ASA rules on #ad disclosure for director’s social media posts
Do the ASA’s rules on advertising disclosure extend to directors and other employees posting on social media? Put another way, do posts by directors and employees need to be accompanied by #ad to make the commercial connection clear to consumers?
The key takeaway
The post here was made by Molly-Mae Hague, who is a celebrity of Love Island fame and who is also a creative director for Prettylittlething (PLT). Molly-Mae’s contract requires her to post about PLT, but even so, her position as a director makes it highly likely that she has to make it clear in those posts that there is a form of commercial connection between her and PLT via advertising disclosures.
Influencer Molly-Mae Hague posted a story of herself on her Instagram account wearing a long, brown dress, with the caption “You can actually shop it now on PLT – Couldn’t not make it available for you guys too” along with a link to buy the item. The ASA received a complaint that the story had not made its commercial intent sufficiently clear, due to Molly-Mae’s contractual relationship with PLT.
Molly-Mae has a paid role as Creative Director at PLT and in response to the complaint PLT confirmed that the contractual arrangements in place with her expressly state the requirement to “comply with applicable laws and regulations relating to marketing and advertising”, which includes clearly indicating that promotional posts are paid-for endorsements, typically by using the hashtag “#ad”. Molly-Mae’s Instagram story did not contain any such indication that it was a marketing communication.
The ASA held that the ad breached the recognition of marketing communications rules in the CAP Code. The ASA first assessed whether or not the post was a marketing communication and if it fell within the remit of the CAP Code. The CAP Code states that marketing communications must be obviously identifiable and must make clear their commercial intent, if it is not obvious from the context. Due to the nature of Molly-Mae’s role as Creative Director within PLT, she was required to post about the company on social media, and the ASA therefore concluded that posts made under that relationship did fall within the limit of the CAP Code. They held that both PLT and Molly Mae were jointly responsible for ensuring that marketing activity conducted on Molly-Mae’s account which promoted PLT was compliant with the CAP Code. The ASA next considered whether the post was obviously identifiable as a marketing communication and made clear its commercial intent. The ASA noted that:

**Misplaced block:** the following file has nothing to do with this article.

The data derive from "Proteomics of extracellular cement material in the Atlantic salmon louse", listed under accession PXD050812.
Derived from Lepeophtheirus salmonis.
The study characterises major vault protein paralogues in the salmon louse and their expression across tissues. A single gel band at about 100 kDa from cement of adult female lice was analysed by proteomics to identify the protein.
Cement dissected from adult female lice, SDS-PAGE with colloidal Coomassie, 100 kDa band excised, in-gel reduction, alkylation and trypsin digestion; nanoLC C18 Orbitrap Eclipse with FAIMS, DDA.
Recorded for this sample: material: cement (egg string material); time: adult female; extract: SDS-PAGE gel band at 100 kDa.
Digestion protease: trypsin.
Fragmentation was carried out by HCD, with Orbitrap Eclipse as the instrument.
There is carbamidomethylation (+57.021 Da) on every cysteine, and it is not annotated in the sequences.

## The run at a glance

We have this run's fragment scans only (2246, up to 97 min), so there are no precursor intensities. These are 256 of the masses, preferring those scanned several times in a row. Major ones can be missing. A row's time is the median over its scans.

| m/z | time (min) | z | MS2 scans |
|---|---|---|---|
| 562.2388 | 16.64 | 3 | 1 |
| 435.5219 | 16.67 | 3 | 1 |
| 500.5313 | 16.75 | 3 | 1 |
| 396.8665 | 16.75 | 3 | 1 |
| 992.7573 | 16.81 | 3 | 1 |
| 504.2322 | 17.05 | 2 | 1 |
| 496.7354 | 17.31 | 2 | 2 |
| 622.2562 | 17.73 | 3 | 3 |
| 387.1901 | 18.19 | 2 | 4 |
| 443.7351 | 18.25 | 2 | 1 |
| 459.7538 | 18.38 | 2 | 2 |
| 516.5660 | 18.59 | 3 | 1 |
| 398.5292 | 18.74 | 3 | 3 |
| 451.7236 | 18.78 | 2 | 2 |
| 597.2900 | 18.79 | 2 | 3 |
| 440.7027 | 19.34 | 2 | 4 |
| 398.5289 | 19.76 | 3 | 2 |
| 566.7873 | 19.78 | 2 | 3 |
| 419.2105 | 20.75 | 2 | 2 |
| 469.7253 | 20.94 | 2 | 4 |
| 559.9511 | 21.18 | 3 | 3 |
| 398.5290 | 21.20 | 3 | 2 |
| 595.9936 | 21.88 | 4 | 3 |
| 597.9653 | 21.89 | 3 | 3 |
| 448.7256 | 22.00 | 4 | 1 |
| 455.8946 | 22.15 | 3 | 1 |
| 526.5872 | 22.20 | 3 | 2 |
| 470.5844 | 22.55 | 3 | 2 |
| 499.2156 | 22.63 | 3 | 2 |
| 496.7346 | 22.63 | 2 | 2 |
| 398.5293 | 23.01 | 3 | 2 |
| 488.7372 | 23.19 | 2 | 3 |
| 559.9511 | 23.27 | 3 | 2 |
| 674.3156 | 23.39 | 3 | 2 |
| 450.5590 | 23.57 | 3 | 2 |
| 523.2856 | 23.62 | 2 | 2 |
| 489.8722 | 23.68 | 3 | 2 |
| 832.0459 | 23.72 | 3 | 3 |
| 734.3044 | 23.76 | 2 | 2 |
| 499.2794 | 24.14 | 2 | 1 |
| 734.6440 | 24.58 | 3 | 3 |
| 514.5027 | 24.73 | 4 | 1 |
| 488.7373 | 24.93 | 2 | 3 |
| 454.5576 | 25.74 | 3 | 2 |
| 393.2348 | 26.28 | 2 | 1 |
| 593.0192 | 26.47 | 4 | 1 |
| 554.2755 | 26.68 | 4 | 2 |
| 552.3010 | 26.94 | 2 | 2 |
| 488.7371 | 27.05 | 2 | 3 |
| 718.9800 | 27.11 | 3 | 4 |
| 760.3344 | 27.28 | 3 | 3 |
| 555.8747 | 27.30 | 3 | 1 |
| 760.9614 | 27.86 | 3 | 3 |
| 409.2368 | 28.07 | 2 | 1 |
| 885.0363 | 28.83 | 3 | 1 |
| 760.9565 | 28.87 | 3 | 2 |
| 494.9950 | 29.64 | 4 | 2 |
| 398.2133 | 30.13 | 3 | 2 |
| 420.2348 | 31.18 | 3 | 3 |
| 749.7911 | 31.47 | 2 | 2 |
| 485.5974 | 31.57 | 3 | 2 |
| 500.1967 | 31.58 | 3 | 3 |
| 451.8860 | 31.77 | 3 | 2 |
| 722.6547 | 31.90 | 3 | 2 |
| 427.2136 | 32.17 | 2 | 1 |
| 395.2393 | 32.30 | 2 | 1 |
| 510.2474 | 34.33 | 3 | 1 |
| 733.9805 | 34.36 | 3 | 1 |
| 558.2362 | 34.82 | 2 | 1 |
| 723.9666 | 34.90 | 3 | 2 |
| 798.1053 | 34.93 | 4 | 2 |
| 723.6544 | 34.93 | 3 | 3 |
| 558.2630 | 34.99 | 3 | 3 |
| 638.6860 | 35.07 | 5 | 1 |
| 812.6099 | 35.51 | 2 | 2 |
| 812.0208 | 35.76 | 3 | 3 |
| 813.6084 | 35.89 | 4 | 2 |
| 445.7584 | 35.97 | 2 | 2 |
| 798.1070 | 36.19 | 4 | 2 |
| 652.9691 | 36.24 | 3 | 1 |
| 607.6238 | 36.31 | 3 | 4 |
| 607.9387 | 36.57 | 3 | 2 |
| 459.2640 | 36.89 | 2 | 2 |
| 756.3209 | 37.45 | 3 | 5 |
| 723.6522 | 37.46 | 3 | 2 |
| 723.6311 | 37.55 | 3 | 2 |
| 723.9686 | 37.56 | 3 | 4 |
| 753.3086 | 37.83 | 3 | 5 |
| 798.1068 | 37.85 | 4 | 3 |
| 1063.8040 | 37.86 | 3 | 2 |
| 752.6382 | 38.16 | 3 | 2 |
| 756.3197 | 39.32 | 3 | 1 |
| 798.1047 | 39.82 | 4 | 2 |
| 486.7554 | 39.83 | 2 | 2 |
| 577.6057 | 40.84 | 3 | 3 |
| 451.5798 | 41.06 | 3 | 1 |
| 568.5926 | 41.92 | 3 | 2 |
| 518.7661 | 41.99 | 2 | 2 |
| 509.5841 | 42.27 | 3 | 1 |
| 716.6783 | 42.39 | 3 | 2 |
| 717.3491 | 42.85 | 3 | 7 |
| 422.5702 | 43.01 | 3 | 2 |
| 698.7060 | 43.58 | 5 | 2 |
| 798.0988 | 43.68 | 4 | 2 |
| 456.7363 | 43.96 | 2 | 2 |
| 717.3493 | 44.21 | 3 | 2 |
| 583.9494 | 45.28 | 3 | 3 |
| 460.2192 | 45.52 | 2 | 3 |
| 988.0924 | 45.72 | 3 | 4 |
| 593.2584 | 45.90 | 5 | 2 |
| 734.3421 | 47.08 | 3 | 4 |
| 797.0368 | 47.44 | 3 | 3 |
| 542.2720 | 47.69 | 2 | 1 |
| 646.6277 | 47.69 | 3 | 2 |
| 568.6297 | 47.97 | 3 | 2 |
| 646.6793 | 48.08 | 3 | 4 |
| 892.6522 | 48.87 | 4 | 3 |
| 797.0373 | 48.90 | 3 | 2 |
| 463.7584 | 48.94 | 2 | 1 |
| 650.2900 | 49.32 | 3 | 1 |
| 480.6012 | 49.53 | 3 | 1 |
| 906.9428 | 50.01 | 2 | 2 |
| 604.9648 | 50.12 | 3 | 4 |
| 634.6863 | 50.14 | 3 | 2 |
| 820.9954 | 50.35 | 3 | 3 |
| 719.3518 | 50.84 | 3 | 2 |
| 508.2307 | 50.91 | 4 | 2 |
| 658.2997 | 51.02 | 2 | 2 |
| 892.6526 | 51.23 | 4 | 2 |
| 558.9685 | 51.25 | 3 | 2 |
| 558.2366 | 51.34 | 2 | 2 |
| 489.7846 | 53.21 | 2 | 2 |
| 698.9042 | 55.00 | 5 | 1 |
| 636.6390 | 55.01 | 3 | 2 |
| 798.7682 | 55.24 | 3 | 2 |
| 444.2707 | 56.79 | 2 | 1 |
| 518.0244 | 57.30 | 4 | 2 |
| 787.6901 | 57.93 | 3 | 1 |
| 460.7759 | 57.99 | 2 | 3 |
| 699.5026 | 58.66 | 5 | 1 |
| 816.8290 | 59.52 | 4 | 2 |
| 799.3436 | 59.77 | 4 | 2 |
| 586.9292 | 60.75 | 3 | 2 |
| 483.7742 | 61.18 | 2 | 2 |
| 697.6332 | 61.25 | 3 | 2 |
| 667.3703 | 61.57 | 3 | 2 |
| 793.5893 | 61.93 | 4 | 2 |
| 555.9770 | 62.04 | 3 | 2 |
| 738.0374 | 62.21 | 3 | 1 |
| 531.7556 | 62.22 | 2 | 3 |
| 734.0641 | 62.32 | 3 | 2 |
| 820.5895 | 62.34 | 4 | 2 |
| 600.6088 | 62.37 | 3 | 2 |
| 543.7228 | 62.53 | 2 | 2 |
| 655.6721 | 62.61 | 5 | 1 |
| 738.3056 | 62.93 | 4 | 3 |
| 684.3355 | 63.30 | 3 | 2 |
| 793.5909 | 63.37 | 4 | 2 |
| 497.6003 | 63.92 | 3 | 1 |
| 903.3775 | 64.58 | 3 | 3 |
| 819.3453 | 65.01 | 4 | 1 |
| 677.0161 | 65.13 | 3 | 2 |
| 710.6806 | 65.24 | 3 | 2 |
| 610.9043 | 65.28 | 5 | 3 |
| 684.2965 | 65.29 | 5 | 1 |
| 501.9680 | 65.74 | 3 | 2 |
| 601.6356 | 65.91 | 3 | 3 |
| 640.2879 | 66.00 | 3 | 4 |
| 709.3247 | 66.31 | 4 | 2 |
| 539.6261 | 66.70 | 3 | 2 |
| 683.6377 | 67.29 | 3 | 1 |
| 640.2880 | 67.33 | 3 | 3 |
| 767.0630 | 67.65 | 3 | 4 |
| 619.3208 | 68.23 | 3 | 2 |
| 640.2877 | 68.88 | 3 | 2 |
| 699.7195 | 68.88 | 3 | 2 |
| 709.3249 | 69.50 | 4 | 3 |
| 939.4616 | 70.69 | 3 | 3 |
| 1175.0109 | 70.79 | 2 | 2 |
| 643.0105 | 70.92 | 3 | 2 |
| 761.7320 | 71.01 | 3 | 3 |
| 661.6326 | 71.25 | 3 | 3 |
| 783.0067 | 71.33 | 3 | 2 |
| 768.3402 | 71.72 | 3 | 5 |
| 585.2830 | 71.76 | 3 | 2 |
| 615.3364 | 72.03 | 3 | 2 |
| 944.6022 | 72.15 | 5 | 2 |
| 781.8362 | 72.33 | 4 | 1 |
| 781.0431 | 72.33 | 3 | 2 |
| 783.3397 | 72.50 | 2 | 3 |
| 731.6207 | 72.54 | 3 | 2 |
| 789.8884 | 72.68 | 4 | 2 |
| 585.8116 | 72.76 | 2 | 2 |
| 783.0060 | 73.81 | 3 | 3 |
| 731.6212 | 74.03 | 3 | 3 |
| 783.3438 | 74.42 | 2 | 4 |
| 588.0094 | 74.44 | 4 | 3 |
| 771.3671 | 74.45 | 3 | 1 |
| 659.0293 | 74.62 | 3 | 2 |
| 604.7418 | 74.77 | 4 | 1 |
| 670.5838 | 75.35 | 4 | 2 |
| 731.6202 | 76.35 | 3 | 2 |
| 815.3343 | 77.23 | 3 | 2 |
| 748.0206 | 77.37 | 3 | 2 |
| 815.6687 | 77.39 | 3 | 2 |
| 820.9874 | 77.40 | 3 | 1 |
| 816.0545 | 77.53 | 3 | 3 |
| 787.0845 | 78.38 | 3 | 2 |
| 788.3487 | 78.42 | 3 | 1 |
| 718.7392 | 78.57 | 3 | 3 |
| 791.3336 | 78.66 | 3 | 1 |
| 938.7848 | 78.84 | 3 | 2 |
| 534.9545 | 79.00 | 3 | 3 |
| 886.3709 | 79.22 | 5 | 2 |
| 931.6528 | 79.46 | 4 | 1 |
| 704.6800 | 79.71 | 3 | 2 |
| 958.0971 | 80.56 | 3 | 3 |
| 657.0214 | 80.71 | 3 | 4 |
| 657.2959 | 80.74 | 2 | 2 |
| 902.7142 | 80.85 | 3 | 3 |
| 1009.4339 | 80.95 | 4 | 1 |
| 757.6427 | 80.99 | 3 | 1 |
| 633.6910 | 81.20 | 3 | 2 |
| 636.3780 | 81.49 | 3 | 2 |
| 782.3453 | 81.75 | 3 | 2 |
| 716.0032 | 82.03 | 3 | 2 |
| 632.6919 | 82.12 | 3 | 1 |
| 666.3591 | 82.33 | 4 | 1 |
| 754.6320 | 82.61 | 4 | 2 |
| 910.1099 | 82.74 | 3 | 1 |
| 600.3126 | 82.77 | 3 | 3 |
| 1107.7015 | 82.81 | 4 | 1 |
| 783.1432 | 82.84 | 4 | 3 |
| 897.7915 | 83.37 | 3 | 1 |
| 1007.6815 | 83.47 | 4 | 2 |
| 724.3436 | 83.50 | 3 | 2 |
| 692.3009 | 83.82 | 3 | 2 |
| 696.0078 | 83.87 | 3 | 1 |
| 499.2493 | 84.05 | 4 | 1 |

- the story had appeared on Molly-Mae’s own account
- the story did not contain any indication that it was a marketing communication (ie it did not use the required “ad” hashtag), and
- whilst many of Molly-Mae’s followers may have been aware of her role at PLT, many would have also been unaware and it therefore would not be instantly clear to all consumers that she had a commercial interest in PLT from the story itself.
The commercial intent behind the story was therefore “not made clear and upfront”, and the ASA ruled that the ad must not appear again in the form complained of. The ASA understood that the disclosure had been omitted by mistake and had reminded Molly-Mae of the requirements of the CAP Code to prevent any similar mistakes in future. Both PLT and Molly-Mae assured the ASA that similar posts would include a label such as #ad in future which would be prominently displayed, and that the commercial intent behind the post would be clear.
Why is this important?
The ASA must be becoming increasingly exasperated with influencers who continue to fail to get the message about when and how to make an advertising disclosure, especially celebrities like Molly-Mae who have already featured on a regular basis within its rulings. The fact that the twist here is that Molly-Mae was posting not as a paid influencer on a product campaign, but instead in her capacity as a director of PLT, should not have made that much difference. There is a clear commercial connection between her role and her posts promoting products to which that role relates. And adding a clear “#ad” to the post description is not too much of a chore after all.
Any practical tips?
The position on advertising disclosures in the UK is pretty clear when it comes to commercial connections between brand and influencer. Essentially, the bar is very low – such that pretty much any form of commercial connection is going to trigger the need for an advertising disclosure in the form of a clear and prominent display of “#ad”.
On a practical level for the brand’s marketing teams, a rather effective, if obvious, solution is to ensure that someone in the team is keeping a watchful eye on all social media posts made by those on its payroll, be they celebrities, directors or (in Molly-Mae’s case) both.